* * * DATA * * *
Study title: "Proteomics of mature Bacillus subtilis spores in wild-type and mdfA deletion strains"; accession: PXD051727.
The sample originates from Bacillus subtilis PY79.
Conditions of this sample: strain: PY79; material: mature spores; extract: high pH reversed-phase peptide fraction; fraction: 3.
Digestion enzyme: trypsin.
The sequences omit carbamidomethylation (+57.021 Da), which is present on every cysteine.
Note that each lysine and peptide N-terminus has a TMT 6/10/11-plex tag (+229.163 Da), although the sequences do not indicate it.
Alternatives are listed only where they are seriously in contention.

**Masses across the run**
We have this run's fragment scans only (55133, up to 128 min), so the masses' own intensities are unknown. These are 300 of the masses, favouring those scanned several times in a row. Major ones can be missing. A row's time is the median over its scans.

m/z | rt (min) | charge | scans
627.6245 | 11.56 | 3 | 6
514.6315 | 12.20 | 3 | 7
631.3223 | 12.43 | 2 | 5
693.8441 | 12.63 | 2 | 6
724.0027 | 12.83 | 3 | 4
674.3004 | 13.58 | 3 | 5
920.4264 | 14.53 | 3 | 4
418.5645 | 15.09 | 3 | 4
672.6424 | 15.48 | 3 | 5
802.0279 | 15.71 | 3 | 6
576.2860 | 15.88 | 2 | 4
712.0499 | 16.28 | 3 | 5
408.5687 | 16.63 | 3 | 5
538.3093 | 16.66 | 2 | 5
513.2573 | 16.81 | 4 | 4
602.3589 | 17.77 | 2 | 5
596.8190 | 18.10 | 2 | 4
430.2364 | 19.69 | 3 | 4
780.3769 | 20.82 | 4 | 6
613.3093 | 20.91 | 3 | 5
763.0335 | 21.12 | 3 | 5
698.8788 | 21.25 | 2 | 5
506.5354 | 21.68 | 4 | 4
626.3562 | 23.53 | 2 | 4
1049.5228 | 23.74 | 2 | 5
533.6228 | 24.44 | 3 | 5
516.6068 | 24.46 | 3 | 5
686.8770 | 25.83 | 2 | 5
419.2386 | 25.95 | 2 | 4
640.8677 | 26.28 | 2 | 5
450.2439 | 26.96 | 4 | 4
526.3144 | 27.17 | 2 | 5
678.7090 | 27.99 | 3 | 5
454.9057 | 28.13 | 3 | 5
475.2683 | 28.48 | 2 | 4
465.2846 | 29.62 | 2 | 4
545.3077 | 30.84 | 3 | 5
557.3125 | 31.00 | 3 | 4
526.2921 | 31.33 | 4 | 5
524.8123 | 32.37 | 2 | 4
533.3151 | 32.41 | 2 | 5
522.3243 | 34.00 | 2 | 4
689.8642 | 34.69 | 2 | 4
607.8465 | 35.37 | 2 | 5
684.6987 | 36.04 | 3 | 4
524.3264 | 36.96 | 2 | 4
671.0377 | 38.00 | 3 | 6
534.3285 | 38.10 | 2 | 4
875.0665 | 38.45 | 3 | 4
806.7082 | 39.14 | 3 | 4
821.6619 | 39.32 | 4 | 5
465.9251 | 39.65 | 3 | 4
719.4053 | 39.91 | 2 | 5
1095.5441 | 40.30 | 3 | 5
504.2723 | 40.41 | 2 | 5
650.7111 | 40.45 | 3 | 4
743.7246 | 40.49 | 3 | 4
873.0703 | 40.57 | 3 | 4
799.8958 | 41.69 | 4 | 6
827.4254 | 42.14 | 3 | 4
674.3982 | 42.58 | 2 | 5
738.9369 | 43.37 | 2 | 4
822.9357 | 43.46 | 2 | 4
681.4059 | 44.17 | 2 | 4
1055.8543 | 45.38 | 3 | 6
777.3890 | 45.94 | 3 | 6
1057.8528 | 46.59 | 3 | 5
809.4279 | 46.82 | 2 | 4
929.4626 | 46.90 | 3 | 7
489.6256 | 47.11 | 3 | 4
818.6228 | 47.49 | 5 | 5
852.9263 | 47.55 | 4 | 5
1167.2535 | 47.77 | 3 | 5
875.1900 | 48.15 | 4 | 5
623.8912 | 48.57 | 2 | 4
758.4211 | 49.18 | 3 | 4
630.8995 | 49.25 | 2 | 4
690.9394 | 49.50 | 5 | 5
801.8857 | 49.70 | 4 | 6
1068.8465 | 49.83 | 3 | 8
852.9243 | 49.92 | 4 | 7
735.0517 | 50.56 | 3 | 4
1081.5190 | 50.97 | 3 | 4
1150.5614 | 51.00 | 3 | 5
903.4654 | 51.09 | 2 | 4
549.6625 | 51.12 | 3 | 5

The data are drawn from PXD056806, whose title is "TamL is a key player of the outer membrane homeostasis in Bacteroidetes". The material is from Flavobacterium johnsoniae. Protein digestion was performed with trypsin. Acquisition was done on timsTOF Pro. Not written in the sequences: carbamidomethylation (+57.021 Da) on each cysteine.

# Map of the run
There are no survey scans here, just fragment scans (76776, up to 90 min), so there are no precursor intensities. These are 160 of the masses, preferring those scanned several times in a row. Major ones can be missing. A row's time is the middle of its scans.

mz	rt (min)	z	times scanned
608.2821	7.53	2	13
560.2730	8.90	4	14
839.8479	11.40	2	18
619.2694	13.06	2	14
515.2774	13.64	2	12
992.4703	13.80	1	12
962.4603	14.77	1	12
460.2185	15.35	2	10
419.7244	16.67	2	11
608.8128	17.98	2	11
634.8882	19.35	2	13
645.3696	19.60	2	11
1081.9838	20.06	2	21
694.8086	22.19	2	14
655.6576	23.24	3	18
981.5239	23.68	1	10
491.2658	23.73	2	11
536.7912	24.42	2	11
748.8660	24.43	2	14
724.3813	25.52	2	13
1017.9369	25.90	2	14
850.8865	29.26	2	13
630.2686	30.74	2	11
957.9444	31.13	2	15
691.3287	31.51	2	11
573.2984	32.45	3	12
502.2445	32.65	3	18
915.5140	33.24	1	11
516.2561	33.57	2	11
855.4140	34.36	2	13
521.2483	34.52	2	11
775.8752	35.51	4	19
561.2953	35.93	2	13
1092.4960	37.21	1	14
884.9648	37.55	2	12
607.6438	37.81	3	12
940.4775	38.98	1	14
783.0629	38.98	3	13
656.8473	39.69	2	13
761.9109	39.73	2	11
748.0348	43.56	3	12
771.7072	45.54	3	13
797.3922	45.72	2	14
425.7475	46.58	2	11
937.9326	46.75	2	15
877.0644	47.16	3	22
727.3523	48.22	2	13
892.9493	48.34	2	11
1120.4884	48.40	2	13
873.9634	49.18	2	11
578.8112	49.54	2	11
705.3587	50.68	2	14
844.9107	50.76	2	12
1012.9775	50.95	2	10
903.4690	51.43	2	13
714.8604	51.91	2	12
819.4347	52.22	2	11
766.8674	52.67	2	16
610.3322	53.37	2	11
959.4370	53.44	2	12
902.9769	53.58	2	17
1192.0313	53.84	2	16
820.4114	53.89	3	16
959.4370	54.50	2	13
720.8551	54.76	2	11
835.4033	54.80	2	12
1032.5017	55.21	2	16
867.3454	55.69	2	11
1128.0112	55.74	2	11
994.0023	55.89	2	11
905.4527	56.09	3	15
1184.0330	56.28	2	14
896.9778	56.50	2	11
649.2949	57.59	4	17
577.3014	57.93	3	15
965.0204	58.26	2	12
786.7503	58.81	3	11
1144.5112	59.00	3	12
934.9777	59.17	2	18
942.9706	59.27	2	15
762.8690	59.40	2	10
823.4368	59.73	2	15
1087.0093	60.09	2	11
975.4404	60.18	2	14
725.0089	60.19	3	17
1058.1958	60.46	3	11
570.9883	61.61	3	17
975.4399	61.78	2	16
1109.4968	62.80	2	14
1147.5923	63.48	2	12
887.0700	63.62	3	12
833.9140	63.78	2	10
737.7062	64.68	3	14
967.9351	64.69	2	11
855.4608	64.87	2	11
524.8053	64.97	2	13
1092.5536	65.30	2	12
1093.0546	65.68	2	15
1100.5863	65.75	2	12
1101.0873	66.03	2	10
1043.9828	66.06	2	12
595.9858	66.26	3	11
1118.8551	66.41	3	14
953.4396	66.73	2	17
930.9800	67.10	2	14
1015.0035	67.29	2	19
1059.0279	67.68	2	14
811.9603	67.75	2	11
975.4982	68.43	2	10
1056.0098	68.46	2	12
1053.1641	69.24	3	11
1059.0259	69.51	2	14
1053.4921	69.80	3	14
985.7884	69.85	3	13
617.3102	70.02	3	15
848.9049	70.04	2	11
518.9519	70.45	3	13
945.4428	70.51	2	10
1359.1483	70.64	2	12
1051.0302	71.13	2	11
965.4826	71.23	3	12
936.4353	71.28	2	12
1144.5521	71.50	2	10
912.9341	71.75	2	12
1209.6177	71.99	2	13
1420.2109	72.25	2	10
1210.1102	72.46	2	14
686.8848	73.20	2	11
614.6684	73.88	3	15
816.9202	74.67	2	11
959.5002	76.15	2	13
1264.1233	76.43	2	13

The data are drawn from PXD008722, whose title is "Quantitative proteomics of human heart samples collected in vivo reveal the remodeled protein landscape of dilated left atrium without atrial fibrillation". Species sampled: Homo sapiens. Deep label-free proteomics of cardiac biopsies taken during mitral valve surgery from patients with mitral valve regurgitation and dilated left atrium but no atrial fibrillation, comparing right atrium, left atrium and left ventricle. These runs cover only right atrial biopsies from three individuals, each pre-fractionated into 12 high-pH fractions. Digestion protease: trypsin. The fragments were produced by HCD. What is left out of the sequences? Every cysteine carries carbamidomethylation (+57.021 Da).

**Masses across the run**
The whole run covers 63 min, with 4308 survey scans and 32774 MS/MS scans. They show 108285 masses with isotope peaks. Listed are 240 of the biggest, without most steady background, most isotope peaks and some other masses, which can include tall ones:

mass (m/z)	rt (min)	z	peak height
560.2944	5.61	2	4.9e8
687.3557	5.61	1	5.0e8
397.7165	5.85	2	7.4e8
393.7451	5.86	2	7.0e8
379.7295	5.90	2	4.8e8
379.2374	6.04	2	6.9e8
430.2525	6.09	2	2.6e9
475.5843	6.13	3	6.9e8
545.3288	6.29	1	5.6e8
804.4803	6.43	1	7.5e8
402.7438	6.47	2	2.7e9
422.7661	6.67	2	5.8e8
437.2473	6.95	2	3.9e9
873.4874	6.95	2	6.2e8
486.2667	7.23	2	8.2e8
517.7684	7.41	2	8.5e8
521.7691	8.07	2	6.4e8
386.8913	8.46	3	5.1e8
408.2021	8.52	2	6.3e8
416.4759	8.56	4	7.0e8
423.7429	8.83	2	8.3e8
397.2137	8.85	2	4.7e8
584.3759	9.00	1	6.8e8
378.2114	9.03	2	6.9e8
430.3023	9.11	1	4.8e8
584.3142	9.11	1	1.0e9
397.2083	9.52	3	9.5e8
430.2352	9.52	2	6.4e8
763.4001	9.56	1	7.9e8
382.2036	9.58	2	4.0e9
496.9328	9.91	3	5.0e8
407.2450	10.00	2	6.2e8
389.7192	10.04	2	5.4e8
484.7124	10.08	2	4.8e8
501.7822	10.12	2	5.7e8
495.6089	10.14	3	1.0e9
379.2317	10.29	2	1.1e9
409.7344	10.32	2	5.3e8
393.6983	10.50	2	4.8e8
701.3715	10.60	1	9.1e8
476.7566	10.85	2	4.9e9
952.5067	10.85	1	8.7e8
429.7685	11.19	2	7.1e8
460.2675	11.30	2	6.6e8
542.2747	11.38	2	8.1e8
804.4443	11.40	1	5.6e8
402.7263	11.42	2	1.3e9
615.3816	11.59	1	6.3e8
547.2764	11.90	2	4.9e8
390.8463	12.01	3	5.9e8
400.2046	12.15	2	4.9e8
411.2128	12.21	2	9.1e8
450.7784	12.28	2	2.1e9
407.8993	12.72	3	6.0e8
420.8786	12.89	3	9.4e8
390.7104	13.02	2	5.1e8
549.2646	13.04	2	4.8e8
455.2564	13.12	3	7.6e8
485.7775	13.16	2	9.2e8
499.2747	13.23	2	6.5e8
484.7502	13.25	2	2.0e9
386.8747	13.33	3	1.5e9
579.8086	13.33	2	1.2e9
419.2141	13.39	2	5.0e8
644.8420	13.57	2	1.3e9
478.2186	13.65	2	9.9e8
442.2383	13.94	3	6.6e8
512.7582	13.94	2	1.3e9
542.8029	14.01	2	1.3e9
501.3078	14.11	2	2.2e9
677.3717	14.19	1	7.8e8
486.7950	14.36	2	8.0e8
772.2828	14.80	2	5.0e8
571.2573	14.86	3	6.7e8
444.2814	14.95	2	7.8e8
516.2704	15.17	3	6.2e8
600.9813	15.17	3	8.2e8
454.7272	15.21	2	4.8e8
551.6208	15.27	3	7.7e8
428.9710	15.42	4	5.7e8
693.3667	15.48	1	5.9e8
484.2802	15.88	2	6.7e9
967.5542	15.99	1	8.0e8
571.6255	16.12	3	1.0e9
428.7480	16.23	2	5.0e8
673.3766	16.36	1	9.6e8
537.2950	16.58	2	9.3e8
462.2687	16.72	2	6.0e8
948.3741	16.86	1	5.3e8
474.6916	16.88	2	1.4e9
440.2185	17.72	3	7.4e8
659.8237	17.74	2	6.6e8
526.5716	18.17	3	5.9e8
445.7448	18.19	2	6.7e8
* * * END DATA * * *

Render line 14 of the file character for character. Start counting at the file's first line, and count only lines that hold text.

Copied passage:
693.8441 | 12.63 | 2 | 6